It felt like the essence of a small Spanish town had been stuck in this heaving, polluted city, and as such was completely out of place. Not that this was a bad thing; we enjoyed wandering around the ruins but more importantly we learned a lot about the Philippines national hero: José Rizal. A polymath and activist whose desire for an independent Philippines led to his execution and martyrdom aged 34, and subsequently the Philippines Revolution, he is presented with almost beatific reverence throughout the country. Reading some of the essay and letter excerpts within the memorial in Intramuros, it's clear that he was a very intelligent and articulate man, and I would certainly be interested in reading some of the works he left behind at a later date.


Elsewhere in Intramuros, the Manila Cathedral and St. Agustin Cathedral are two of the architectural highlights.




I also had a chat with a couple of gents in the park:


It was getting fairly late in the afternoon, so we didn’t get the chance to explore these buildings properly. I think if you’re in the area, you could easily cover Intramuros in a day. We’d crammed in two museums beforehand though, so time wasn’t on our side.

As well as the trishaws, you can also get around the walled city by horse and carriage, should you desire (and should you have money to burn):


A more cost-effective and cramped way of getting around Manila and the Philippines in general is by Jeepney. These are elongated 4x4s with psychedelic paint jobs, and they can hold a good 20 people, with another 4 or 5 hanging off the back. Rides cost only a few pesos but they can’t be treated like taxis; they’re more like buses which stop roughly near the road you need (unless you’re lucky enough to be on one of the roads their route goes down.


Dinner came courtesy of a pizza place in one of the malls, marvellous.

The next day we took a leisurely trip to the Ayala Museum. This is one of the best museums I’d been to in SE Asia. As well as a couple of art galleries, the highlight was the diorama exhibit with audioguide, which covers the history of the Philippines over the space of 60 different dioramas depicting key scenes from the country’s past. These included everything from early settlers, through to the introduction of Christianity, the Philippines revolution and Rizal’s execution, WW2, the Marcos rule and the present day. More than just standard papier maché sets, it was clear that attention had gone into each scene, and the accompanying audioguide filled in the narrative clearly and – more importantly – was interesting. If you have any interest in Filipino history, then this is the one place you need to visit.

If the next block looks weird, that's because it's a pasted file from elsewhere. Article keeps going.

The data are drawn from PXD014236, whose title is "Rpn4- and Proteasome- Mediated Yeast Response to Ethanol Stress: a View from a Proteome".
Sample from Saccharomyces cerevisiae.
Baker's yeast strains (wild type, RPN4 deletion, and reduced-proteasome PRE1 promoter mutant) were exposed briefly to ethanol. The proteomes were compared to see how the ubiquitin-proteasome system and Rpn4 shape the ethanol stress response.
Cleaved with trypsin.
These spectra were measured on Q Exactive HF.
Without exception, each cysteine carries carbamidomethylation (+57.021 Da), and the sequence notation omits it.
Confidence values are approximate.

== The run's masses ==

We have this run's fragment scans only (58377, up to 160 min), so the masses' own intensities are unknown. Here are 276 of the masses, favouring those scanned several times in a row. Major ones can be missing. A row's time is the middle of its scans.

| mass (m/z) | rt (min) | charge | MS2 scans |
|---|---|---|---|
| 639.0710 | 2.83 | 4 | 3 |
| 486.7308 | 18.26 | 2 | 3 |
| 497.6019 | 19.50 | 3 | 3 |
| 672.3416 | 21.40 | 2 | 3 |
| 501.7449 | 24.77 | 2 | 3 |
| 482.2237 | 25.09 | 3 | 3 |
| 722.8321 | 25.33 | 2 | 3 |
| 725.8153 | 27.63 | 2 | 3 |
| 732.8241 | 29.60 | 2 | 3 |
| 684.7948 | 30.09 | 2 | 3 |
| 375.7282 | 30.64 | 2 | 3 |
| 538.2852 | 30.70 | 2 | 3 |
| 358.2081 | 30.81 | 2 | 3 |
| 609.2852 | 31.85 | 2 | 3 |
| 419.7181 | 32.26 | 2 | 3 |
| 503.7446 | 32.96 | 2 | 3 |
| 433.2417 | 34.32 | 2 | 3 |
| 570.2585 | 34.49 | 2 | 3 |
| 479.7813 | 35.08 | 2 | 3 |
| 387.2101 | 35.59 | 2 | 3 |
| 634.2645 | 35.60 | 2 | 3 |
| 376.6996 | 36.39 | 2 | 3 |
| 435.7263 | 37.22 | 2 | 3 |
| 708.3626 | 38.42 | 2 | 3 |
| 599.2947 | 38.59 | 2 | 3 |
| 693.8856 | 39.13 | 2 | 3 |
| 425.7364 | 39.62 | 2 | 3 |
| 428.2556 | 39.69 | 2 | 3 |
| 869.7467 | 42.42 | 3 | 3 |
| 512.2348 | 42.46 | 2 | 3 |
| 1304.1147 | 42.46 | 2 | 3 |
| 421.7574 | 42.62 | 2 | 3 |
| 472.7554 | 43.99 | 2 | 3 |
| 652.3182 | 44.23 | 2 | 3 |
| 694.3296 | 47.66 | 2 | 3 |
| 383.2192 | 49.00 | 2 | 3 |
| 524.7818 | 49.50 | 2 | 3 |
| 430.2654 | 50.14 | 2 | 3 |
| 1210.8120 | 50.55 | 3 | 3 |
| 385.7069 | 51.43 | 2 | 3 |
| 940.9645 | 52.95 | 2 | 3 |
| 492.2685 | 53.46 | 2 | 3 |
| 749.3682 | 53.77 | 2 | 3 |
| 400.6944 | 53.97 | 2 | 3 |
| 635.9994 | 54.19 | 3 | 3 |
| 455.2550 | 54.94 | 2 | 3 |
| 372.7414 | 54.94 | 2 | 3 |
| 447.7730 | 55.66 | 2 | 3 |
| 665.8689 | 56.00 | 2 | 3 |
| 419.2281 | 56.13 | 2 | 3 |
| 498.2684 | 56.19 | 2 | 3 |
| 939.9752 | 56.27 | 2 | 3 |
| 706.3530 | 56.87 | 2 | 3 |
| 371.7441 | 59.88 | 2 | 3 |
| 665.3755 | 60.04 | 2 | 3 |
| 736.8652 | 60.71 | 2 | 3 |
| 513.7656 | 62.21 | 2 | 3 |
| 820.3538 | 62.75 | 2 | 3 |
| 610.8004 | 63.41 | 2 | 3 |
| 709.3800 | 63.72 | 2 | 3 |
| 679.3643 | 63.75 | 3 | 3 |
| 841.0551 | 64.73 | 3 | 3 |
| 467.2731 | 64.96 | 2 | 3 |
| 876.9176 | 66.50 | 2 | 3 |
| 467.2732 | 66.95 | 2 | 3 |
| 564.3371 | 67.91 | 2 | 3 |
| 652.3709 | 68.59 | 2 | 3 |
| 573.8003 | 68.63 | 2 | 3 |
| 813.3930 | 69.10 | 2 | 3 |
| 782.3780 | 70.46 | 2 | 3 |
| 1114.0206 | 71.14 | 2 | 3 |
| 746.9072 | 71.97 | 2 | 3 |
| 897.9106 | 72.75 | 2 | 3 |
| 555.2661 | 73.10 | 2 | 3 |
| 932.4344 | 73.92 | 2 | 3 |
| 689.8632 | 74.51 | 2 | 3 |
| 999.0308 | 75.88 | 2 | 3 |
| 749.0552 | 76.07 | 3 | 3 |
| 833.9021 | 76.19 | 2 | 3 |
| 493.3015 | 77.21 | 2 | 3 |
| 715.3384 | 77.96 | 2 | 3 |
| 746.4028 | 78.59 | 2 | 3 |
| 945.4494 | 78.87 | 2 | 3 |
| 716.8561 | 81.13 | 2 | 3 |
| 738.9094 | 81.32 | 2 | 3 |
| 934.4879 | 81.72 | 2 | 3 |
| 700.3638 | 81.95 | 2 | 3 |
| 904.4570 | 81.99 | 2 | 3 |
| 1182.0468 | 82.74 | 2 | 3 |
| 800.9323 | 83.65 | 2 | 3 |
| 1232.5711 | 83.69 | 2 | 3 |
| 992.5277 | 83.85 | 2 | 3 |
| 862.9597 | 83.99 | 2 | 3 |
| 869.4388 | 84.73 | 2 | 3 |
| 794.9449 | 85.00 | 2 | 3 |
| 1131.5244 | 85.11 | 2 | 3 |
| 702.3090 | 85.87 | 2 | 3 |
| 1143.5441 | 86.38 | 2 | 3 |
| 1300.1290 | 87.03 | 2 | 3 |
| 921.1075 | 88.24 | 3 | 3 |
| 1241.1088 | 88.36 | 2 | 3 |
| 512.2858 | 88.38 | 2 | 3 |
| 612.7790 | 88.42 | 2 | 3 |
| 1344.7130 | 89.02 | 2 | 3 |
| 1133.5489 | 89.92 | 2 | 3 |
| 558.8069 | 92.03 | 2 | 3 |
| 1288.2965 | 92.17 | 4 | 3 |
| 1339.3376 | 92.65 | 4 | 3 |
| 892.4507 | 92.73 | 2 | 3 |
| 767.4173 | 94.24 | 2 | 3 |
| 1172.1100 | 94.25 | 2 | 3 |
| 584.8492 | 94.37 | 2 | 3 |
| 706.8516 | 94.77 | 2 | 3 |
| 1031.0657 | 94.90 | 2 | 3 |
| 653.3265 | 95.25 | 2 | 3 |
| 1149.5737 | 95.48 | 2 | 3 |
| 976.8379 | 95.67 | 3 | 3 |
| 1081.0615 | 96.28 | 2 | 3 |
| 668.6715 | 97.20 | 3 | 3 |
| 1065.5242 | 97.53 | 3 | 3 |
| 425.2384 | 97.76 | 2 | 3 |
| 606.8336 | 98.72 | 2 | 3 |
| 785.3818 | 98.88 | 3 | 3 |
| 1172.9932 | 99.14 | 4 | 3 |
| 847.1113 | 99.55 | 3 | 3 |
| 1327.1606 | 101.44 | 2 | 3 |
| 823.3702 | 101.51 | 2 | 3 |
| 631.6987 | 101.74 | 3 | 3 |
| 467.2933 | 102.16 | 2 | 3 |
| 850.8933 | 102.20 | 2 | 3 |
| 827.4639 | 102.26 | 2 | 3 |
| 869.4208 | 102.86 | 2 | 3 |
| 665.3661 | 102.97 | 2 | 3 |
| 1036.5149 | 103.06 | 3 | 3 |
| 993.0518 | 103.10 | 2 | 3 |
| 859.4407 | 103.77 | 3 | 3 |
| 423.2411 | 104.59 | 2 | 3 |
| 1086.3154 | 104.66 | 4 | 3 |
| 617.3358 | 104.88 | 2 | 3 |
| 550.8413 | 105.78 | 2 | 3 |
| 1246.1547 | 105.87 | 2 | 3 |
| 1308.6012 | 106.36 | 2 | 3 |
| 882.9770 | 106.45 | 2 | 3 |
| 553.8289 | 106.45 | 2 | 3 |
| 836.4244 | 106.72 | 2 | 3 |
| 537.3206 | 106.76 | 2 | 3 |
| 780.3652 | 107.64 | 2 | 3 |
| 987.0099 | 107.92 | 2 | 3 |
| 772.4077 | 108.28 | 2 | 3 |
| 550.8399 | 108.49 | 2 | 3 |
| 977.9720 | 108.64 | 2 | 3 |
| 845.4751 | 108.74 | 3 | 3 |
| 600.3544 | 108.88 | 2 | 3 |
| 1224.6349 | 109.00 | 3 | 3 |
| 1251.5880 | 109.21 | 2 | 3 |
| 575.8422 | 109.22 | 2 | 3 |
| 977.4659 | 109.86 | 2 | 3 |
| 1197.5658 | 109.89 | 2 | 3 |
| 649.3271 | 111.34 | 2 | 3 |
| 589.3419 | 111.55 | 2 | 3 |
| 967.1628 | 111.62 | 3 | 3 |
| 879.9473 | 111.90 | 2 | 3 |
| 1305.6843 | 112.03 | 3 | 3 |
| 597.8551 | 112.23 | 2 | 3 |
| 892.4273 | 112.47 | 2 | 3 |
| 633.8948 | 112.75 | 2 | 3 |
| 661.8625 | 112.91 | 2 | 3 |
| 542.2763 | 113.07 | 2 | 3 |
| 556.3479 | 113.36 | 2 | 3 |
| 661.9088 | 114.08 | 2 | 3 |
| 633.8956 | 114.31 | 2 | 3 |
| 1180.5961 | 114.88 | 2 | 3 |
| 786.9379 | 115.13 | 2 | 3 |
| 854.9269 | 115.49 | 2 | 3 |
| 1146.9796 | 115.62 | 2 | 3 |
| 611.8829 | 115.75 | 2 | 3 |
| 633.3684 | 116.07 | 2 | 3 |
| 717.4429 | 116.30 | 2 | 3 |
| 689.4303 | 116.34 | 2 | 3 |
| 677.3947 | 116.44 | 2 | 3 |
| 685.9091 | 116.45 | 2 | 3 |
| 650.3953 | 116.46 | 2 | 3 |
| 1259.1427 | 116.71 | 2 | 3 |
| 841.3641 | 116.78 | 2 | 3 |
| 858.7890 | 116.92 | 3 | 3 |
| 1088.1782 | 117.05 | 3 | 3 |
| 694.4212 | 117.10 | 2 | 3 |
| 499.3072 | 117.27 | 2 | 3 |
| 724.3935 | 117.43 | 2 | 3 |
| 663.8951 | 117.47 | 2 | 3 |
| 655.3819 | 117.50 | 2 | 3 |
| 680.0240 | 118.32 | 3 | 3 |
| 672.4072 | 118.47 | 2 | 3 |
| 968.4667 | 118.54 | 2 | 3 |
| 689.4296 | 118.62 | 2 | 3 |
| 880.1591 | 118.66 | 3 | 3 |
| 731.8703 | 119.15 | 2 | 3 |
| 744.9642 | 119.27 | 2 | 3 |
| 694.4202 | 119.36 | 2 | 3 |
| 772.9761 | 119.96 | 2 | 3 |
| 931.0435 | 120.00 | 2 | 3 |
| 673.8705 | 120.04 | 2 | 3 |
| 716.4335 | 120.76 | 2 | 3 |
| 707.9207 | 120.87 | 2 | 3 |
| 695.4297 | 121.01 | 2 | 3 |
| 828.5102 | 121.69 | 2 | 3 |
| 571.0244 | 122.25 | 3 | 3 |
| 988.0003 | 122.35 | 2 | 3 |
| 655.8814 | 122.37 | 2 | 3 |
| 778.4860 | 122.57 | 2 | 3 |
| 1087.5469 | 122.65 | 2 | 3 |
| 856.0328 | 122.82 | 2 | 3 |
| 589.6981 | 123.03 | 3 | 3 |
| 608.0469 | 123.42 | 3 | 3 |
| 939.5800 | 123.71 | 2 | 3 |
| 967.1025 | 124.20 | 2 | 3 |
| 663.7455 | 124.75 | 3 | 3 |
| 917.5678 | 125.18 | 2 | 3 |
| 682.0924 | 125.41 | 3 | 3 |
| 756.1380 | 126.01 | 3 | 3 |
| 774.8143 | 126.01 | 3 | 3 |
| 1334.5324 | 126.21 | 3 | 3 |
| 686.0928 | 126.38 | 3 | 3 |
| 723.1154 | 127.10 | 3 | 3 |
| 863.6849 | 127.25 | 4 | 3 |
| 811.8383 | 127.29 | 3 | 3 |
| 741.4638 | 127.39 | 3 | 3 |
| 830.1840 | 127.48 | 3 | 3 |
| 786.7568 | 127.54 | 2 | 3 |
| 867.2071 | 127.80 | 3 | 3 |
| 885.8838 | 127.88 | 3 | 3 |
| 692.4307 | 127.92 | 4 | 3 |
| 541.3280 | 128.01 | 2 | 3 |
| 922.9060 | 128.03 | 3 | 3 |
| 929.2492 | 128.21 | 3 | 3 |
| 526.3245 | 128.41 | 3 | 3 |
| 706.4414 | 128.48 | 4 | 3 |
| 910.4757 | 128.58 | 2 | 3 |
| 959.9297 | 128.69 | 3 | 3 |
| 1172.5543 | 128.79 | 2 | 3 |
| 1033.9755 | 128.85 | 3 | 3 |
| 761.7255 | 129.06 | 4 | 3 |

Restaurants close to our accommodation were in short supply. So short in fact, that we were left with two options – Jollibee (like a budget version of KFC) and McDonalds. We hit the latter for some late night munchies before retiring. I have no idea how the Filipino population isn’t all obese, as the number of fast food restaurants around the city is staggering. I’ve never seen so much cheap, unhealthy food in one place. I would have expected it in the US, but there is literally a KFC/McDonalds/Pizza Hut or equivalent on every corner. Malls are even worse (or better?) as they also have doughnut stands and shops, cookie stands, brownie shops, and heaps of bakeries on every level. There’s the odd fruit stall and smoothies stand here and there to make you feel a little healthier, but if you go shopping your choices are basically limited to carbs and sugar with a side portion of fat.

Our last full day in Singapore was spent in the morning looking around for likely dinner venues, and also trying to find a bar. The reason: Paul and Fi were meeting up with us for the third time on our travels later that day. We hit the jackpot not far from Remedios Square, about 2km from our lodgings, when we stumbled into a Robinsons Mall. More food than you could shake a fried chicken wing at, and – bonus – a cinema. We had a few hours to kill before the guys arrived so we took a risk, and went to watch John Carter. This was about a US rifleman who gets transported from the civil war to Mars via a magic crystal, where gravity affects him differently (until they forget about that later in the film) and he gets caught up in some sort of battle between Red and Blue (they have different names, but they’re colour-coded so you just about know who is who), gets a haircut, meets a scientist, and gets an acting lesson from Dominic West (McNulty from The Wire) who spends the film hamming it up as the bad guy whilst wearing some serious guyliner. I’m not sure if Red or Blue won in the end, but there was the requisite number of explosions, overwrought dialogue, and passable CGI to make it watchable if far from good. I wasn’t surprised to learn afterwards that the film has bombed, with a $200 million outlay plus $100 million marketing only bringing in a return of $180 million, making it one of the biggest box office flops in history and a disaster for Warner Bros. I’m glad we were to help prop up their empire.

Beers were heartily downed once we met up with our fellow Miltonians: San Miguel at 45p a bottle, no less. After Malaysia’s excessive alcohol pricing, this was a welcome return to form. We found an Italian in the mall and had an average meal in enjoyable company which made it better, before we all headed back to Leesons Residences (Paul and Fi had booked in on our suggestion), and we took a taxi to the airport to catch a flight to Cebu.

We didn’t see much of the next city. Cebu is supposedly like Manila but a lot more relaxed, but we were only there for the night at Palazzo Pensionne, an excellent B+B/hotel hybrid with big, comfortable rooms and breakfast included. We left early the next morning to catch a bus to Maya, and from there took a ferry to our next destination – Malapascua island.